“Where possible, we are encouraging people to use multi-factor authentication on your online programs and devices for greater protections against cybercrime and cybercriminals. Using multi-factor authentication makes it much harder for cybercriminals to gain access to your online data or personal information. Things that appear to be small or straightforward steps – like multi-factor authentication – can actually make a big difference to increasing Australia’s defences against cybercrime,” the Minister wrote in a separate statement.
The Head of the Australian Cyber Security Centre (ACSC), Abigail Bradshaw, added that the ACSC has published step-by-step guides to help Australians set up MFA on a range of social media, email and message applications and devices.
It’s an important reminder for businesses to adopt and enhance security features like MFA to reduce the risk of identity compromise, with important lessons to share with your customers for more well-informed and strategic discussions on the topic.
MFA can prevent “99.9% of cyber-attacks from breaching accounts”
From Twitter to SolarWinds, we’ve seen many organisations impacted recently by cyber-attacks. Often they start with just one compromised account. Once an attacker gets their foot in the door, they can escalate privileges or gather further intelligence that helps them to compromise more valuable, upstream targets. Here’s where defence measures like MFA come in. By requiring two or more pieces of evidence to prove a person’s identity to gain access to a device, online account or program, MFA makes it more difficult for a cybercriminal to infiltrate an account, even if the correct username and password is known.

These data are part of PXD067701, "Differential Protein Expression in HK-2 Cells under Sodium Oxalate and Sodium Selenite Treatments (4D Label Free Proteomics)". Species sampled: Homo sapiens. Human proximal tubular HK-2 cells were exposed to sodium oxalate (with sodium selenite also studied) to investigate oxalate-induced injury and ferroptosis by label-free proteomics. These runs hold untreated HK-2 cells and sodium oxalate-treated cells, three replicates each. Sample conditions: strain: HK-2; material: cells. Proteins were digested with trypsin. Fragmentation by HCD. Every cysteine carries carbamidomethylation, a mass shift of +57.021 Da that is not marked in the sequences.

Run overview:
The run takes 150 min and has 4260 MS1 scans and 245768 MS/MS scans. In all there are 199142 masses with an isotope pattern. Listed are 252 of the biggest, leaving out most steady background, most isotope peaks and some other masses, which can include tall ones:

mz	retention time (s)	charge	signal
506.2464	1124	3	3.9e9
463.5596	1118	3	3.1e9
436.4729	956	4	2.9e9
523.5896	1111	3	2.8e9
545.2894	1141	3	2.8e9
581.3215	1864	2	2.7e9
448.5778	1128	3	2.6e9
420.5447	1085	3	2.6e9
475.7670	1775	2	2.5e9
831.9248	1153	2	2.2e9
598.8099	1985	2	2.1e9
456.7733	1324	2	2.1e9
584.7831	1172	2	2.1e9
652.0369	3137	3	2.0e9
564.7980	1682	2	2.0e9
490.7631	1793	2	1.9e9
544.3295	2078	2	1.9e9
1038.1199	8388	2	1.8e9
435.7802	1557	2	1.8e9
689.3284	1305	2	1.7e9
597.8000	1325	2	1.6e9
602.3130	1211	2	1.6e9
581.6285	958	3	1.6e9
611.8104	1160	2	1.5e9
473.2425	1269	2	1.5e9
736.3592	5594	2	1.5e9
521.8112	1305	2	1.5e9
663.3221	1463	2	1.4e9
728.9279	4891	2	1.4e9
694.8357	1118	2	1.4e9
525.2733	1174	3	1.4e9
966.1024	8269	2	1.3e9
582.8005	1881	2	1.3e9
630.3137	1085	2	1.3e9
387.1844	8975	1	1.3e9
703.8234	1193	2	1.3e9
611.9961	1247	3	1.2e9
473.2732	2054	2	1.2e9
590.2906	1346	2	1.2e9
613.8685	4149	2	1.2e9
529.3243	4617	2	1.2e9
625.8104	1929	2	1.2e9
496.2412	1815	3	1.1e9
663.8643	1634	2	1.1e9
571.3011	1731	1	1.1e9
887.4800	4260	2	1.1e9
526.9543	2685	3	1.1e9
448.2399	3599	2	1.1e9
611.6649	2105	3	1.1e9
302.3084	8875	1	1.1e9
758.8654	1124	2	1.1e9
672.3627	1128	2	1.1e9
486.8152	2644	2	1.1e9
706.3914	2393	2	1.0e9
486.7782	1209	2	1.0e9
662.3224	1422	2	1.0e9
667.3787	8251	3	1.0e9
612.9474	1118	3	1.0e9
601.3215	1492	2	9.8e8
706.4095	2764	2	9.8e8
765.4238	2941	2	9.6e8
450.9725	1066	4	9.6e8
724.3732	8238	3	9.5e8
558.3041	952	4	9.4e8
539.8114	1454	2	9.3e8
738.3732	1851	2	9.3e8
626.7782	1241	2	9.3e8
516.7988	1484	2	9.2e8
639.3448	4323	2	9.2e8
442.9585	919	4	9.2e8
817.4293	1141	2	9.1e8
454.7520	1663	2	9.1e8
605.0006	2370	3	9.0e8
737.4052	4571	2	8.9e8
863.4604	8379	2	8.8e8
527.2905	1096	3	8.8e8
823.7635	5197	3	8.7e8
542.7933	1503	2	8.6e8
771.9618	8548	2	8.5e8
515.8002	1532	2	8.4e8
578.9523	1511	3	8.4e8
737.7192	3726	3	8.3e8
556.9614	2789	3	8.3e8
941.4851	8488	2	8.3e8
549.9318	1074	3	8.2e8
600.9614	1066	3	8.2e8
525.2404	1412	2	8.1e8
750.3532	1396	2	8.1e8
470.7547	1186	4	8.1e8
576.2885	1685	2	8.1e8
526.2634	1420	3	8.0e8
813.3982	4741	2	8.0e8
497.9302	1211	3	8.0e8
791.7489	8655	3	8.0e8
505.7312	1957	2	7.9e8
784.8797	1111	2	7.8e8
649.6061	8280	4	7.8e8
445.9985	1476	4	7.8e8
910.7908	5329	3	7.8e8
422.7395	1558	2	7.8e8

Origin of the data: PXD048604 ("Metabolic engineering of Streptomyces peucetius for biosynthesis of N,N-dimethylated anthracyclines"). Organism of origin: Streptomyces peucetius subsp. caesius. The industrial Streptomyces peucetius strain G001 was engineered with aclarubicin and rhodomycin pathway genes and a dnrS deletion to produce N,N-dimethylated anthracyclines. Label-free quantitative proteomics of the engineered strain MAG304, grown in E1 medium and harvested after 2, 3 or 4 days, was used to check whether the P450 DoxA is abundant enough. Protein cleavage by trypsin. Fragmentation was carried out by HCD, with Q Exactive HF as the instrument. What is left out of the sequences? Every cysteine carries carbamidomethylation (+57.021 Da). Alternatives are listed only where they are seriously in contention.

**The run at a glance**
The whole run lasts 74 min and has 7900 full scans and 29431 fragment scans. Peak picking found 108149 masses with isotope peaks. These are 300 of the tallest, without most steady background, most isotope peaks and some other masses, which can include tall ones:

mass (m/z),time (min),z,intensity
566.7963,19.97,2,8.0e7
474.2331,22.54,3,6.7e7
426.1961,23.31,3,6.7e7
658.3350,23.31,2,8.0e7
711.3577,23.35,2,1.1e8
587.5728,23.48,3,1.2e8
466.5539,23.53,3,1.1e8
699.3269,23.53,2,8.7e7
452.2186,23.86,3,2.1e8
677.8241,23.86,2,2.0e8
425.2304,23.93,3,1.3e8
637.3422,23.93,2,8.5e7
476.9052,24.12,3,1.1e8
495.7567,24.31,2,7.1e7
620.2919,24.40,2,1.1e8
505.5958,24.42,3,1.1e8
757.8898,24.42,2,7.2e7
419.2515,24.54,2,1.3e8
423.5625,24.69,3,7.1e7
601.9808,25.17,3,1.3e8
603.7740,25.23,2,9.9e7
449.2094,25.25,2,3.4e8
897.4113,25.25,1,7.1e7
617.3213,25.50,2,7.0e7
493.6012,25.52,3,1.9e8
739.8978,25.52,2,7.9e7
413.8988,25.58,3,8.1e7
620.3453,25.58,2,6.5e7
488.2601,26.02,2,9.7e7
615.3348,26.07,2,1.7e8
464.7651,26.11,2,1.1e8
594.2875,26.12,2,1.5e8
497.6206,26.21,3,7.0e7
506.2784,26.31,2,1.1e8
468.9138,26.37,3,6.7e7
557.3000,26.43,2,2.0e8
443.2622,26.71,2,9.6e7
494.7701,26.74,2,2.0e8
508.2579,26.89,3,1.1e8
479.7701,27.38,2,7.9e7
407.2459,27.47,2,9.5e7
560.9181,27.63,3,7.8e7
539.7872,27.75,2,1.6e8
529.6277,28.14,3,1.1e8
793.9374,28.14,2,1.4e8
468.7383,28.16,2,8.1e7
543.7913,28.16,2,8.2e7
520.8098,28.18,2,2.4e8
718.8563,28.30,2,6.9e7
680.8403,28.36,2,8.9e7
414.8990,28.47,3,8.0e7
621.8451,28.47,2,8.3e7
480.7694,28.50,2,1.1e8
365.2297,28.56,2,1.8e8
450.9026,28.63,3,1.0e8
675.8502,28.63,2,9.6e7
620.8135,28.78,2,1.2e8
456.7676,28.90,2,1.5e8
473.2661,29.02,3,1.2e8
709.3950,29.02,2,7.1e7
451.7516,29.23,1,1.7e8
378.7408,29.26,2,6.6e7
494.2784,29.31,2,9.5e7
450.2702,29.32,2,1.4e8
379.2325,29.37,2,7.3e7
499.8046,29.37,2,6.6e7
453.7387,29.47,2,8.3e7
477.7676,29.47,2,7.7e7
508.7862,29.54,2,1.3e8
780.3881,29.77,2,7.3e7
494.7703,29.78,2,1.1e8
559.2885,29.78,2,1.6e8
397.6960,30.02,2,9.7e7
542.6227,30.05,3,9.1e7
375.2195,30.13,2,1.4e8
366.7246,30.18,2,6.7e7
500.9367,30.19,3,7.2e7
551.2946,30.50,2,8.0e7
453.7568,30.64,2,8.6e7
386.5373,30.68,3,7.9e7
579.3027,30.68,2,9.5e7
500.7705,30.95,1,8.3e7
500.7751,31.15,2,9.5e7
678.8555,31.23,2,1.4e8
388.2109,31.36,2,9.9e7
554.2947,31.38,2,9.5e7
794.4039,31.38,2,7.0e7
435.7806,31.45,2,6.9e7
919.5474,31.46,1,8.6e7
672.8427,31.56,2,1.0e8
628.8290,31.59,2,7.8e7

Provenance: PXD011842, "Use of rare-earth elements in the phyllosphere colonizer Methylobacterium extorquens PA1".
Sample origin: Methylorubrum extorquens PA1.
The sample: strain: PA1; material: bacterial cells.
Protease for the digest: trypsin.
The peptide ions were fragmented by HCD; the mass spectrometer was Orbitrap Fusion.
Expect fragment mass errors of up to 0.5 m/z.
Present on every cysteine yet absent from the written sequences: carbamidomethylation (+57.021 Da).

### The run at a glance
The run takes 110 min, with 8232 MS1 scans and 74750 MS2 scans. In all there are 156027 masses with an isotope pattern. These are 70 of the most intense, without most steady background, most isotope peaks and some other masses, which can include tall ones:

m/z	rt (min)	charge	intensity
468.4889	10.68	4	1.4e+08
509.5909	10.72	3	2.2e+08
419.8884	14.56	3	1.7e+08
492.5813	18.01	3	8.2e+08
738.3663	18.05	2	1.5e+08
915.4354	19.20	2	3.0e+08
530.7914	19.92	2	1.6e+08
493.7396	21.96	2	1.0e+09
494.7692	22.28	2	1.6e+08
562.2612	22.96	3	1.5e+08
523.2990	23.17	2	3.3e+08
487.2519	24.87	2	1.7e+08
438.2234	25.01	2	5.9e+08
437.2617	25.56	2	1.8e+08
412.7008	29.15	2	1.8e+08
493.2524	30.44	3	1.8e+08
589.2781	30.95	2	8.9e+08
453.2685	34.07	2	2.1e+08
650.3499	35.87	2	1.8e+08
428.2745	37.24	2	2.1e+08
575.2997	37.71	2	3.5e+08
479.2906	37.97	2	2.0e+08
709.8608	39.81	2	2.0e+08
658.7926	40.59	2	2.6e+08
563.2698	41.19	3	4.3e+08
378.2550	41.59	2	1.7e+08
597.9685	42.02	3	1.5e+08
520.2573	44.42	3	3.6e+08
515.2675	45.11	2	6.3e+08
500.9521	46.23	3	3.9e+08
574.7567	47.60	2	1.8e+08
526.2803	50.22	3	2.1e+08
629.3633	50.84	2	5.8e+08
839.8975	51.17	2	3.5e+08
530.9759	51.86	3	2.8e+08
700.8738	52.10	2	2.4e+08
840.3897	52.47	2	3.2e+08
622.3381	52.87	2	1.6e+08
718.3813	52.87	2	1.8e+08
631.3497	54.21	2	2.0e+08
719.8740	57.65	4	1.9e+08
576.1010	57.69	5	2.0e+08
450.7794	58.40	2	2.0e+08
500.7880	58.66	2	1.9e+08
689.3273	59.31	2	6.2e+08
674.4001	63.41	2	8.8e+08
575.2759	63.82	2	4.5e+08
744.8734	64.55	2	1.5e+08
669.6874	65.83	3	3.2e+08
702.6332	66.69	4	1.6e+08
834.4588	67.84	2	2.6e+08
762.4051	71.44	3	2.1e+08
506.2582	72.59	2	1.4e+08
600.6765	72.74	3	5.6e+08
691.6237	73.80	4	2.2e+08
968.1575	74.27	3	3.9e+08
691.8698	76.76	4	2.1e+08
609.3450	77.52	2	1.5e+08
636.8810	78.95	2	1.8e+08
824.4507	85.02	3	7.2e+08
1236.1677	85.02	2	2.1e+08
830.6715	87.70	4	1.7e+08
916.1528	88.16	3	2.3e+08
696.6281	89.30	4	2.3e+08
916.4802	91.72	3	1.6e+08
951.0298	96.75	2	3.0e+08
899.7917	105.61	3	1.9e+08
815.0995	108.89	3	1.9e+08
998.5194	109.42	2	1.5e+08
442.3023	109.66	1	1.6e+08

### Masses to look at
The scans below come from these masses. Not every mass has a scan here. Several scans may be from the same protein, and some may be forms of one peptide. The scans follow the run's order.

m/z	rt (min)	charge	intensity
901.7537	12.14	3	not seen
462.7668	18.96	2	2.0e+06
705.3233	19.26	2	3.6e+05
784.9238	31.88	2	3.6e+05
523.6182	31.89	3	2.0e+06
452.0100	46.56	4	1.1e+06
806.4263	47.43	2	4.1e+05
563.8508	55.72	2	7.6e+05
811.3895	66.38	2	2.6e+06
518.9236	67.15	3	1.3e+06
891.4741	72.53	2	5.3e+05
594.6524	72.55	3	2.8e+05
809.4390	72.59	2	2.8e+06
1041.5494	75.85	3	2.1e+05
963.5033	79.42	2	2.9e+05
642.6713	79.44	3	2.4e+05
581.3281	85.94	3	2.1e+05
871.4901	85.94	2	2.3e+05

Beyond passwords, there are various authentication factors that businesses can adopt to mitigate the risk of identity-based compromise. According to Melanie Maynes, Senior Product Marketing Manager, Microsoft Security, “basic MFA augments passwords with SMS, one-time passwords (OTP), and codes generated by mobile devices. Strong MFA employs high assurance factors such as FIDO security keys and smart cards to authenticate users. Fingerprint scans, facial scans, and other biometrics are secure authentication methods that can simplify sign-in for users”.
The basic idea behind MFA is that it requires multiple strands of information that only legitimate users will likely know and/or possess – ensuring that requests to access an account are indeed valid. It’s little surprise that MFA has been reported to prevent 99.9% of cyber-attacks from breaching accounts.